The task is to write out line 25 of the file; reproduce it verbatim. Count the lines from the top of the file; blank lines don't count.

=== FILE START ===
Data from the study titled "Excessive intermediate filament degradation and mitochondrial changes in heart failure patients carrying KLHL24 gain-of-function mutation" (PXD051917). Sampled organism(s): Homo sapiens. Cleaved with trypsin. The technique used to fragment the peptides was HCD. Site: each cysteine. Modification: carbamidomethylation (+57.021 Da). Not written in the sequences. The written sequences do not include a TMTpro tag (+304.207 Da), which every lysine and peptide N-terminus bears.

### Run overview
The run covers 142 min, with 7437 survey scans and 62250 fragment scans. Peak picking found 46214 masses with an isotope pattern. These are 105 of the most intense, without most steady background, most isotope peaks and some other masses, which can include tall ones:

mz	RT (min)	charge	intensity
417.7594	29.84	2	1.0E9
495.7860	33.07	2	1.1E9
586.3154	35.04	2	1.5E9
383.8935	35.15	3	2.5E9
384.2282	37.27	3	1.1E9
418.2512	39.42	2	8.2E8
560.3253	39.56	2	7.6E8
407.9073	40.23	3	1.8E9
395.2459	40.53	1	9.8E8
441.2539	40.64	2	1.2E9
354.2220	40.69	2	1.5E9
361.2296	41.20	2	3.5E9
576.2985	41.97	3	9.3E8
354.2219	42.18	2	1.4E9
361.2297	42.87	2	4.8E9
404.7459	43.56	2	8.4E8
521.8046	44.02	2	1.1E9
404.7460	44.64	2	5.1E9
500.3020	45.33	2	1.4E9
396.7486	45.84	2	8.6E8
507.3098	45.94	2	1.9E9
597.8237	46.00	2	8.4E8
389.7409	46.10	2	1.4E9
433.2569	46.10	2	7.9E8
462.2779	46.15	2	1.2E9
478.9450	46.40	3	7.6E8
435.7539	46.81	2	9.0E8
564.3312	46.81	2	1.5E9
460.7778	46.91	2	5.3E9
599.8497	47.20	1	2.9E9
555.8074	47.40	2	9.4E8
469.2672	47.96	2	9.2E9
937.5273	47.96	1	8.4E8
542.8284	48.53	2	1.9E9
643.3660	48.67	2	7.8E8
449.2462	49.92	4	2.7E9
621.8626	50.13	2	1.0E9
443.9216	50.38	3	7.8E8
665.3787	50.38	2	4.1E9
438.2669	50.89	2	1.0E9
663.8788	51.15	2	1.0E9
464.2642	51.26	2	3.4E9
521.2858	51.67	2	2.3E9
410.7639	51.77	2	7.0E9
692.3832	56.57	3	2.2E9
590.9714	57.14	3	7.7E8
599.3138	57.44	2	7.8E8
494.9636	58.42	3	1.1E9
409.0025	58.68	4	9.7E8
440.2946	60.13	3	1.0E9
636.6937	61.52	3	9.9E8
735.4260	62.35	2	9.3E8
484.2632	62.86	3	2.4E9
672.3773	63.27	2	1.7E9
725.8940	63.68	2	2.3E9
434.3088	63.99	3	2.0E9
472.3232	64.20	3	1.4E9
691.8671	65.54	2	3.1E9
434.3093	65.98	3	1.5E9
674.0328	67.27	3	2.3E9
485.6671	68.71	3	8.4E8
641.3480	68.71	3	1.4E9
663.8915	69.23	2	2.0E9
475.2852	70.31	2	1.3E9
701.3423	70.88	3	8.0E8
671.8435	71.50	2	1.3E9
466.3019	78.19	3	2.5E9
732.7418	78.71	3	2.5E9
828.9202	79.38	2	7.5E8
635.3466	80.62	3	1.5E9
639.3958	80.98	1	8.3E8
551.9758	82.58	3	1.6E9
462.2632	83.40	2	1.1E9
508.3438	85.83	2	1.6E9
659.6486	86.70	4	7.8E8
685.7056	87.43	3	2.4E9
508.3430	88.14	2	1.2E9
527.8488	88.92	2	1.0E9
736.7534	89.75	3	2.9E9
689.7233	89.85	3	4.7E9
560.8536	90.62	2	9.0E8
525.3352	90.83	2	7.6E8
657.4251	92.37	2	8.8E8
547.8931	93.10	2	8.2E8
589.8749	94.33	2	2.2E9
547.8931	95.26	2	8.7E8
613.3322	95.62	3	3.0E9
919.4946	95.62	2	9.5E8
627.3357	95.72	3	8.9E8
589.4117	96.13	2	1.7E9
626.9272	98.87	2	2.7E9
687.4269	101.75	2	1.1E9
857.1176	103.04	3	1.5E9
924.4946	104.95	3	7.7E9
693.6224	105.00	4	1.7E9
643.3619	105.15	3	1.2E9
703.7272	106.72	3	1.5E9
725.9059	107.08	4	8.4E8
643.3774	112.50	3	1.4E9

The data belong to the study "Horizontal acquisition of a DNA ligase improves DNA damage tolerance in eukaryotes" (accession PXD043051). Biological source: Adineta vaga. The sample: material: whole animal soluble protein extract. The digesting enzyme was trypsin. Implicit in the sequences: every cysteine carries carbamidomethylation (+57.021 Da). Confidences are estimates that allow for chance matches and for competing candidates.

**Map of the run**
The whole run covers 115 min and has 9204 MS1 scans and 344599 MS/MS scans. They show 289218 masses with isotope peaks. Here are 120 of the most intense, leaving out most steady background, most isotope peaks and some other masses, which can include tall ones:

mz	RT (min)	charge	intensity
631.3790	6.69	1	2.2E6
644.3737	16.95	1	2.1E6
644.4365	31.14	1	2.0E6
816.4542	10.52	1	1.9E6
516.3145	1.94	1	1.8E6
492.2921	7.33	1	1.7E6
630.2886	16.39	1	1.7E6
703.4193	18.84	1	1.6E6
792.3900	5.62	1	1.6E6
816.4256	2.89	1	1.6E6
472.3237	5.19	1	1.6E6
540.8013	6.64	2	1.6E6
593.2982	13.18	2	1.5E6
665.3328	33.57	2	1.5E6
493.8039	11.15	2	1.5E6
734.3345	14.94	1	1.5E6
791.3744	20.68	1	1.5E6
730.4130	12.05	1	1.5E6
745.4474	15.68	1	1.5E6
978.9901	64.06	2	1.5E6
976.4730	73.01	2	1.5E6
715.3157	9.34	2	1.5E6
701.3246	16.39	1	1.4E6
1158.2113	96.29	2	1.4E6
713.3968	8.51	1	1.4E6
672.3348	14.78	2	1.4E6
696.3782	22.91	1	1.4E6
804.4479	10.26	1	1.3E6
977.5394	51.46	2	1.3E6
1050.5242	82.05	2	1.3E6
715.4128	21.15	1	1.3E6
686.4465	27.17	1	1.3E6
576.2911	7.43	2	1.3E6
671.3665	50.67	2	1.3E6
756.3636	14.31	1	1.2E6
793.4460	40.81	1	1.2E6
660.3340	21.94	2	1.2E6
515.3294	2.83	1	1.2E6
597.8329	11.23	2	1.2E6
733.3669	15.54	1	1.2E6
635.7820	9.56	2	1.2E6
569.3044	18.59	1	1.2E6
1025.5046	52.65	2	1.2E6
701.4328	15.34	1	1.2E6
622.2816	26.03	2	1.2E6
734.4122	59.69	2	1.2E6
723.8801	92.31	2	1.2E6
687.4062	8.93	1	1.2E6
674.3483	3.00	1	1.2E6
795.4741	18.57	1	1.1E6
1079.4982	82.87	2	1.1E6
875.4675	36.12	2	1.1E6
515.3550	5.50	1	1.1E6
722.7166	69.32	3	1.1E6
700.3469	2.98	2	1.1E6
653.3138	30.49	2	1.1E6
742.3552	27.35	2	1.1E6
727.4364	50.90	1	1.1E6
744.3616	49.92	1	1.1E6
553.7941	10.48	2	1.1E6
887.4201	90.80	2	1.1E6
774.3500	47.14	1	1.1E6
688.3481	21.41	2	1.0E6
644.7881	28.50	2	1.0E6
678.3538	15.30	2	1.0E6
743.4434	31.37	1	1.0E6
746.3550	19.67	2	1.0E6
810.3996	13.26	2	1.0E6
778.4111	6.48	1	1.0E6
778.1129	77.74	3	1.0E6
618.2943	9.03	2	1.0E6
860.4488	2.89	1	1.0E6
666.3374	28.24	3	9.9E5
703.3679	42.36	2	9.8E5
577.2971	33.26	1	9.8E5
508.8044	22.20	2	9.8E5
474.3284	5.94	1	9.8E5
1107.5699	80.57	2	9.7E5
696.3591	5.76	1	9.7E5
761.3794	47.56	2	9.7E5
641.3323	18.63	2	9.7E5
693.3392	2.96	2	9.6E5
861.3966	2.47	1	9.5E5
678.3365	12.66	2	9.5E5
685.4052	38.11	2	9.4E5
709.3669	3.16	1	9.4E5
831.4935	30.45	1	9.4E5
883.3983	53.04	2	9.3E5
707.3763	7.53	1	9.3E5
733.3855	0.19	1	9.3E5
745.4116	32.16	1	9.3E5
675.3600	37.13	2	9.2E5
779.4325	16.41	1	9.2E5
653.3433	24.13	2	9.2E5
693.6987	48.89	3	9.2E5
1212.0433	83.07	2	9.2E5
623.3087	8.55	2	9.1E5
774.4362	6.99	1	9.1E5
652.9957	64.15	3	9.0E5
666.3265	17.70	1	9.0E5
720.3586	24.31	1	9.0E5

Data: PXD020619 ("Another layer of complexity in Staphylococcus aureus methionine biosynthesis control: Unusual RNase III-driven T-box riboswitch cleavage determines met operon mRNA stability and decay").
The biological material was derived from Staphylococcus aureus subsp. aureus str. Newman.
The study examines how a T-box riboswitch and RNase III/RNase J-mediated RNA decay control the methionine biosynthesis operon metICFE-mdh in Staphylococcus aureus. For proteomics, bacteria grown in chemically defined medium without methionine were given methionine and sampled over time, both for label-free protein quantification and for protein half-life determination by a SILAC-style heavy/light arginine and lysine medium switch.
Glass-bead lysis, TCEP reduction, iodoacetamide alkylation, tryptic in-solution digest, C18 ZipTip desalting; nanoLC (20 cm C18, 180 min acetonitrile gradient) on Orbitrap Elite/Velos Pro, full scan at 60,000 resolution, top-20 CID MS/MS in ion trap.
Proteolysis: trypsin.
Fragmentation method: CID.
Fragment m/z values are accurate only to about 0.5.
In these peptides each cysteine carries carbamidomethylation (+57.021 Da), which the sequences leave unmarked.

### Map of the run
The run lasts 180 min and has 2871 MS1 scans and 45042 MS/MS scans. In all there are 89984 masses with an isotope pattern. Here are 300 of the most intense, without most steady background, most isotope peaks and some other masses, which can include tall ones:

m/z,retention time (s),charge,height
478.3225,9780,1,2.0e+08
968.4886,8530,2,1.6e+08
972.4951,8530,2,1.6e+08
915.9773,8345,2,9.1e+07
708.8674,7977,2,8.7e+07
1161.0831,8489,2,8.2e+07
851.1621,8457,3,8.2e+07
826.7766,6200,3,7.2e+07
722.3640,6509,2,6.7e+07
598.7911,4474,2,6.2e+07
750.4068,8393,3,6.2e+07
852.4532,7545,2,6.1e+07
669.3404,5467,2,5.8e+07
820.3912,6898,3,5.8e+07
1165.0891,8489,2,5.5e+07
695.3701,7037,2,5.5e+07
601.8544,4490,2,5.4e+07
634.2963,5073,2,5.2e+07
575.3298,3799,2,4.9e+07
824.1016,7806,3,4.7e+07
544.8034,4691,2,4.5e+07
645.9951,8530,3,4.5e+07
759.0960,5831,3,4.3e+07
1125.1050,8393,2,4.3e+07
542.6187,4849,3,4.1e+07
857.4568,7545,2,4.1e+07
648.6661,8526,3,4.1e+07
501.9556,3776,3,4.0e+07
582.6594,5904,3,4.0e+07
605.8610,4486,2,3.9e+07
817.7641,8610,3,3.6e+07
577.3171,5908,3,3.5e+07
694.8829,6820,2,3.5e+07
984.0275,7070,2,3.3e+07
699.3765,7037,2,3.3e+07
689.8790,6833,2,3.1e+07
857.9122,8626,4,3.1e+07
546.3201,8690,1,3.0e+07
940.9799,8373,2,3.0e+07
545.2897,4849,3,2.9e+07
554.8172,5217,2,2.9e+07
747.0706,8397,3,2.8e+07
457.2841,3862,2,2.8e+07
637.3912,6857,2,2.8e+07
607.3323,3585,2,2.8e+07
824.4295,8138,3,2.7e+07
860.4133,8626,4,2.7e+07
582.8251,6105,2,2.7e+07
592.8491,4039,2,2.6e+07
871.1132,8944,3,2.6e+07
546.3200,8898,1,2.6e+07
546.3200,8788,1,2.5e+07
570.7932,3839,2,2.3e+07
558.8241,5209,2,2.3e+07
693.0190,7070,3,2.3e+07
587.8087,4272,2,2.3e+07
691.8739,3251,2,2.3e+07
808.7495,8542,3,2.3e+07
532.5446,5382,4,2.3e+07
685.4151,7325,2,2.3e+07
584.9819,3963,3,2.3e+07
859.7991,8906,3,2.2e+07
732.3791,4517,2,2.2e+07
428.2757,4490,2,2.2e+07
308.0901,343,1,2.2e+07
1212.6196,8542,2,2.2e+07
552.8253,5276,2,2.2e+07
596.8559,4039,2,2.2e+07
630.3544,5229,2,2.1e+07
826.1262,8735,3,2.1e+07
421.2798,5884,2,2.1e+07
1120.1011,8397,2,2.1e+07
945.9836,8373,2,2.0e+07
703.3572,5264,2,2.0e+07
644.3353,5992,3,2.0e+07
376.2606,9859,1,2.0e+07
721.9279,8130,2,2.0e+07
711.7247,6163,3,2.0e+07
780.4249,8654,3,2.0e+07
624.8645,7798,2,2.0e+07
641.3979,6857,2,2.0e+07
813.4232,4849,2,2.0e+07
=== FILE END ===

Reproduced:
507.3098	45.94	2	1.9E9